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Atomic Layer Deposition of Ultrathin Nickel Sulfide Films and Preliminary Assessment of Their Performance as Hydrogen Evolution Catalysts
- Çimen, Yasemin, Peters, Aaron W., Avila, Jason
R., Hoffeditz, William L., Goswami, Subhadip, Farha, Omar K., Hupp, Joseph T.
- Langmuir 2016 v.32 no.46 pp. 12005-12012
- X-ray diffraction, X-ray photoelectron spectroscopy, catalysts, catalytic activity, electrochemistry, evolution, hydrogen, hydrogen production, hydrogen sulfide, nickel, pH, phosphates, protons, quartz crystal microbalance, solar energy, temperature, vapors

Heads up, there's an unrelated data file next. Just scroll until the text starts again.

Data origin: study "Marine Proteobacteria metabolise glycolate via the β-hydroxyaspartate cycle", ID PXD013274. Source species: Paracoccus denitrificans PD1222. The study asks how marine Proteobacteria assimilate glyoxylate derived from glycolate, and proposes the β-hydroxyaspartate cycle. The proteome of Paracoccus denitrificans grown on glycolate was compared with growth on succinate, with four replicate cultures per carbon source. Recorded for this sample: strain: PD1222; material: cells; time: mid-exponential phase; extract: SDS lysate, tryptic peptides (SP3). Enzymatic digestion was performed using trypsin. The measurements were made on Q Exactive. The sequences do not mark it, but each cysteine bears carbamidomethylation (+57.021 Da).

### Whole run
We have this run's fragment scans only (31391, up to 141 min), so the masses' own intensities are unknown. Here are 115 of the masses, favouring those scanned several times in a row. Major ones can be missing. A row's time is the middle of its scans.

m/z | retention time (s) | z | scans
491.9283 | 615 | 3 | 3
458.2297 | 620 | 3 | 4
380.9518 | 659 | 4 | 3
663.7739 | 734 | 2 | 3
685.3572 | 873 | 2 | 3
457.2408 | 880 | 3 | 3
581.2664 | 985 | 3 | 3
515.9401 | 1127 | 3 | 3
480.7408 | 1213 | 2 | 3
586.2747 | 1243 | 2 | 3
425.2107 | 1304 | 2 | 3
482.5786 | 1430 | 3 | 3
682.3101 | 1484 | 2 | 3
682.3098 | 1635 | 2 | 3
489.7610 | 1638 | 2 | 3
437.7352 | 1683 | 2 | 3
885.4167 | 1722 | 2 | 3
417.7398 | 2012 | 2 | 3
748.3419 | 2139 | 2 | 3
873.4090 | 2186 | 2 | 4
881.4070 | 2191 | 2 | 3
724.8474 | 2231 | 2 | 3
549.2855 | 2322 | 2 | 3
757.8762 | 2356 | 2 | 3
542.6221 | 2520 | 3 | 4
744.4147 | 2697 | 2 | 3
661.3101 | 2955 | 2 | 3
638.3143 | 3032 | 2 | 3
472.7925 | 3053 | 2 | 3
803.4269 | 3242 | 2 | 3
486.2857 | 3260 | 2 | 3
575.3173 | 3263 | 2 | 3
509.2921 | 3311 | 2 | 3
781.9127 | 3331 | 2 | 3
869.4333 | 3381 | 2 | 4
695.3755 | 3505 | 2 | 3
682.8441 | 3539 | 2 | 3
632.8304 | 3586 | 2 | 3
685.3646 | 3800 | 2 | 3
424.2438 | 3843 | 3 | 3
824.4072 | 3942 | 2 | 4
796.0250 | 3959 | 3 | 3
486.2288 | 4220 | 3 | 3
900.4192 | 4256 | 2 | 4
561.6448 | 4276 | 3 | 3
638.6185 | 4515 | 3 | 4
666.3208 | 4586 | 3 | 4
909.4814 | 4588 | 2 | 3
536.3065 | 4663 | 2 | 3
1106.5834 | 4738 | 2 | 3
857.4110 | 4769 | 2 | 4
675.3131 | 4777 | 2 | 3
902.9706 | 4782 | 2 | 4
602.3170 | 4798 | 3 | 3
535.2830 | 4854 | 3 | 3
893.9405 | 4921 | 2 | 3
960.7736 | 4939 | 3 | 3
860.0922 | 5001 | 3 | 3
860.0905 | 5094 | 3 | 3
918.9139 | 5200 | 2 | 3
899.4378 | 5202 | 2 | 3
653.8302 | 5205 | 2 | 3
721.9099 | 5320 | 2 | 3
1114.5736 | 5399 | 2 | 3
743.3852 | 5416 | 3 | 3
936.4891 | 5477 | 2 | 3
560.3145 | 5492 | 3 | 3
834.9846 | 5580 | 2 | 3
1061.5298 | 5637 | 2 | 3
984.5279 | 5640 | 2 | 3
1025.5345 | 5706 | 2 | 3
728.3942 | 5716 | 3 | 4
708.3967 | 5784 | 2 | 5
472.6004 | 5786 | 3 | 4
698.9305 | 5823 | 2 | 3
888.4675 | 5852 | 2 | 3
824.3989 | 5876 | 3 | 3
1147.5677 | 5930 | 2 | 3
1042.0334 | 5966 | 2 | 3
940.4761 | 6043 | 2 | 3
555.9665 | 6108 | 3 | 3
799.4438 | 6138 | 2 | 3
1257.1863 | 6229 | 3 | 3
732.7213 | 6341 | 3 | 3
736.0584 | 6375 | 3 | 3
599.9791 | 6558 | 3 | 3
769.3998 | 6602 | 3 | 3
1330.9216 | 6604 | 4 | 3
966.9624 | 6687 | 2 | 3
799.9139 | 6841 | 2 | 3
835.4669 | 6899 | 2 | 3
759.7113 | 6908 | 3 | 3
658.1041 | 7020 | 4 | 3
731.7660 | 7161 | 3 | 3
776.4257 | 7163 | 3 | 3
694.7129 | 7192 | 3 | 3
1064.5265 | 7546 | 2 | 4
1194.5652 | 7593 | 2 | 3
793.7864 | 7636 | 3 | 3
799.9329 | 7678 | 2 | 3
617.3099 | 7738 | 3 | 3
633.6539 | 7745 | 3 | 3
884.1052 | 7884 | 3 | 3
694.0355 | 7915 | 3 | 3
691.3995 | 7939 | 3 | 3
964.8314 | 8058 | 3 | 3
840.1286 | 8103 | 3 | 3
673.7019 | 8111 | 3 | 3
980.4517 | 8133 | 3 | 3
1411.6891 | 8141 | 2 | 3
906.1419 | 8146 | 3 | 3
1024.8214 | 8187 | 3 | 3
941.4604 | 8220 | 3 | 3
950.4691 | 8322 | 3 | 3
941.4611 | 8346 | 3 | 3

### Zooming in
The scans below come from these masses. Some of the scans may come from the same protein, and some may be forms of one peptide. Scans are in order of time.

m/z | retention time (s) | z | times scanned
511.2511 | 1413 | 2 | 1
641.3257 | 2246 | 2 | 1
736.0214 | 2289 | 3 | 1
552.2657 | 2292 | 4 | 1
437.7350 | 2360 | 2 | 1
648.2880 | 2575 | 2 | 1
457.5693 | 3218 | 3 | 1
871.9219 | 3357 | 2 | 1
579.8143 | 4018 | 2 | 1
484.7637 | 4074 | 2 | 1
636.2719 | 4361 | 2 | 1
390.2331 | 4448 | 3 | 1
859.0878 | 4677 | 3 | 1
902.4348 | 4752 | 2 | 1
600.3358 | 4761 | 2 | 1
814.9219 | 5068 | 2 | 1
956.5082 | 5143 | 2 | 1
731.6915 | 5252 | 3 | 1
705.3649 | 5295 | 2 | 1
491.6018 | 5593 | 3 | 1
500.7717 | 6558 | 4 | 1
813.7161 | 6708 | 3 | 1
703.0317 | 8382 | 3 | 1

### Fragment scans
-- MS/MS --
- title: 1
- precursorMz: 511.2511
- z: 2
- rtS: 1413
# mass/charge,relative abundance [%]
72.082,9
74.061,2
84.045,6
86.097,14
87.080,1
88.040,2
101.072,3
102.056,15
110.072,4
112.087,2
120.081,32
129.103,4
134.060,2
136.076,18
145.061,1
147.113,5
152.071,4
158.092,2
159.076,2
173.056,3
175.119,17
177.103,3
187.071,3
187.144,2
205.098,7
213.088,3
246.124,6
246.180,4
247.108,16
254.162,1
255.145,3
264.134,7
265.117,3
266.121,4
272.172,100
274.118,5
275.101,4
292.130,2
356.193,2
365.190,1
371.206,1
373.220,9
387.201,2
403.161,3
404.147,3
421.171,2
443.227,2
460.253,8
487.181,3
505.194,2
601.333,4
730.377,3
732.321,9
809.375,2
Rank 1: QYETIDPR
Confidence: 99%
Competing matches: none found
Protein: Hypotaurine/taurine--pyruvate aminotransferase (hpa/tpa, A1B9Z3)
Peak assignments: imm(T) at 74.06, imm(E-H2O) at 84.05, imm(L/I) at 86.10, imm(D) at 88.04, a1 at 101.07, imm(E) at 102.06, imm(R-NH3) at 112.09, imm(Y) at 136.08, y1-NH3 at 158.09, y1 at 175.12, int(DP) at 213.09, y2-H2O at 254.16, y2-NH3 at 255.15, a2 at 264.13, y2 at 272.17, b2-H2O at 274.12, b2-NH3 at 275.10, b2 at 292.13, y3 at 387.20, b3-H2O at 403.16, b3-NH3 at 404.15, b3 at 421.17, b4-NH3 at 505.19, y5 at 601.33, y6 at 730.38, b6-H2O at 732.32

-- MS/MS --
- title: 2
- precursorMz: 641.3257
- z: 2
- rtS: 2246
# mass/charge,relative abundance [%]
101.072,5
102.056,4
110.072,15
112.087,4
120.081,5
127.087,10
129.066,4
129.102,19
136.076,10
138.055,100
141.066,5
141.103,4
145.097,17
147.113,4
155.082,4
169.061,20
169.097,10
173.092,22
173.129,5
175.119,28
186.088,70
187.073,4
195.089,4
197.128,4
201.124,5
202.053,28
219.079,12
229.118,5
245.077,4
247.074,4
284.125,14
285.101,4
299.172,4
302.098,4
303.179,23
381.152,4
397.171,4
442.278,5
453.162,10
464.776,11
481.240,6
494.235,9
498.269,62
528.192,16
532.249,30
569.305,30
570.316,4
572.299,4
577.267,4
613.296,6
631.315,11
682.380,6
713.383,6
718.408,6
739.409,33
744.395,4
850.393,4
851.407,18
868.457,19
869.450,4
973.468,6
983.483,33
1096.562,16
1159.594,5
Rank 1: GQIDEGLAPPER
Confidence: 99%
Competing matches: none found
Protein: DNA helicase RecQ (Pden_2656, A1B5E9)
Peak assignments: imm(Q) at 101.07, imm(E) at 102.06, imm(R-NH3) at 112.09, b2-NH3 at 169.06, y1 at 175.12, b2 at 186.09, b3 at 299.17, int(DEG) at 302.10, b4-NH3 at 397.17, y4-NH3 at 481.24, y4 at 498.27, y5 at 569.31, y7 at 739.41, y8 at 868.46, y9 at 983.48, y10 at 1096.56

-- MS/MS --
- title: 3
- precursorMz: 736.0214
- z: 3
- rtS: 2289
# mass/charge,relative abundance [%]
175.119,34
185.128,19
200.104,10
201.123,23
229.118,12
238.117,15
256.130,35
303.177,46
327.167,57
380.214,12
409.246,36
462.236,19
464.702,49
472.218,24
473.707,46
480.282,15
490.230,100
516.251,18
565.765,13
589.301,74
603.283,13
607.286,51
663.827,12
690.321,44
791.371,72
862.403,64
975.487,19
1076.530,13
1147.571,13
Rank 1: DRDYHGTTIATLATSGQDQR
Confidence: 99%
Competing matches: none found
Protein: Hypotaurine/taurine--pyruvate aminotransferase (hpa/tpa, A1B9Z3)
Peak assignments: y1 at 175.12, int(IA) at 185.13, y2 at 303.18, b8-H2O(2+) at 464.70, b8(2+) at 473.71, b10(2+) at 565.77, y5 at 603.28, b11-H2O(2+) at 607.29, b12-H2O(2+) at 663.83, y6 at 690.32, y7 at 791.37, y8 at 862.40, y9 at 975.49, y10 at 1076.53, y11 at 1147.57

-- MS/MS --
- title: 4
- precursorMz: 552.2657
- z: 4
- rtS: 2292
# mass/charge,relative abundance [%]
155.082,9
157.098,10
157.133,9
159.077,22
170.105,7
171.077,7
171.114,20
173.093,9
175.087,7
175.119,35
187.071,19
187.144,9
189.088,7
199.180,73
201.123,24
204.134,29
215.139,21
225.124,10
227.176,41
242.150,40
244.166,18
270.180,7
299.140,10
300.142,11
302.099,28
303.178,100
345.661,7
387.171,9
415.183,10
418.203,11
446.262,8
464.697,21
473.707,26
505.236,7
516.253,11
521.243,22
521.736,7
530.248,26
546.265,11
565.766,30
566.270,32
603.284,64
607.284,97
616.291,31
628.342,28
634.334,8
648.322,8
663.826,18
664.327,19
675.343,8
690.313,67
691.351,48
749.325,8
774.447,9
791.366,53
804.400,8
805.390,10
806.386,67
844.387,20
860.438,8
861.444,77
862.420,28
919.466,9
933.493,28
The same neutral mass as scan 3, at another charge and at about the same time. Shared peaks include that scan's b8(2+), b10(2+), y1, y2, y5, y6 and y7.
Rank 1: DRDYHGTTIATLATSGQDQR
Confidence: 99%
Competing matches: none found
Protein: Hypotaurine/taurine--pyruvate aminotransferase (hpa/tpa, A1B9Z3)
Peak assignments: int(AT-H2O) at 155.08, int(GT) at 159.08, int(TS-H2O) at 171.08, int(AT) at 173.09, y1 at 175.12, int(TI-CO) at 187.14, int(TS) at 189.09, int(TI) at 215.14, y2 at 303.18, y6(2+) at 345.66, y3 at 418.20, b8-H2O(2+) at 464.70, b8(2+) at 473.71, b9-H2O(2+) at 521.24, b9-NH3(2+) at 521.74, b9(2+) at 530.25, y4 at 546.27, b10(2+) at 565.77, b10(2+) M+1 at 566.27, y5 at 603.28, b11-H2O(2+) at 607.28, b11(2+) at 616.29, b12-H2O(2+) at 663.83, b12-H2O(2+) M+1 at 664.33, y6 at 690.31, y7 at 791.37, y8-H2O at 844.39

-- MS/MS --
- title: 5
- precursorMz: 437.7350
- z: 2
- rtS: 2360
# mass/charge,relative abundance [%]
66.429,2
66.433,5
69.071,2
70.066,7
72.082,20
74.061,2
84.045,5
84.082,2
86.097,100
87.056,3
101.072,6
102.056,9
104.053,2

- Transition metal sulfides show great promise for applications ranging from catalysis to electrocatalysis to photovoltaics due to their high stability and conductivity. Nickel sulfide, particularly known for its ability to electrochemically reduce protons to hydrogen gas nearly as efficiently as expensive noble metals, can be challenging to produce with certain surface site compositions or morphologies, e.g., conformal thin films. To this end, we employed atomic layer deposition (ALD), a preeminent method to fabricate uniform and conformal films, to construct thin films of nickel sulfide (NiSₓ) using bis(N,N′-di-tert-butylacetamidinato)nickel(II) (Ni(amd)₂) vapor and hydrogen sulfide gas. Effects of experimental conditions such as pulse and purge times and temperature on the growth of NiSₓ were investigated. These revealed a wide temperature range, 125–225 °C, over which self-limiting NiSₓ growth can be observed. In situ quartz crystal microbalance (QCM) studies revealed conventional linear growth behavior for NiSₓ films, with a growth rate of 9.3 ng/cm² per cycle being obtained. The ALD-synthesized films were characterized using X-ray photoelectron spectroscopy (XPS) and X-ray diffraction (XRD) methods. To assess the electrocatalyitic activity of NiSₓ for evolution of molecular hydrogen, films were grown on conductive-glass supports. Overpotentials at a current density of 10 mA/cm² were recorded in both acidic and pH 7 phosphate buffer aqueous reaction media and found to be 440 and 576 mV, respectively, with very low NiSₓ loading. These results hint at the promise of ALD-grown NiSₓ materials as water-compatible electrocatalysts.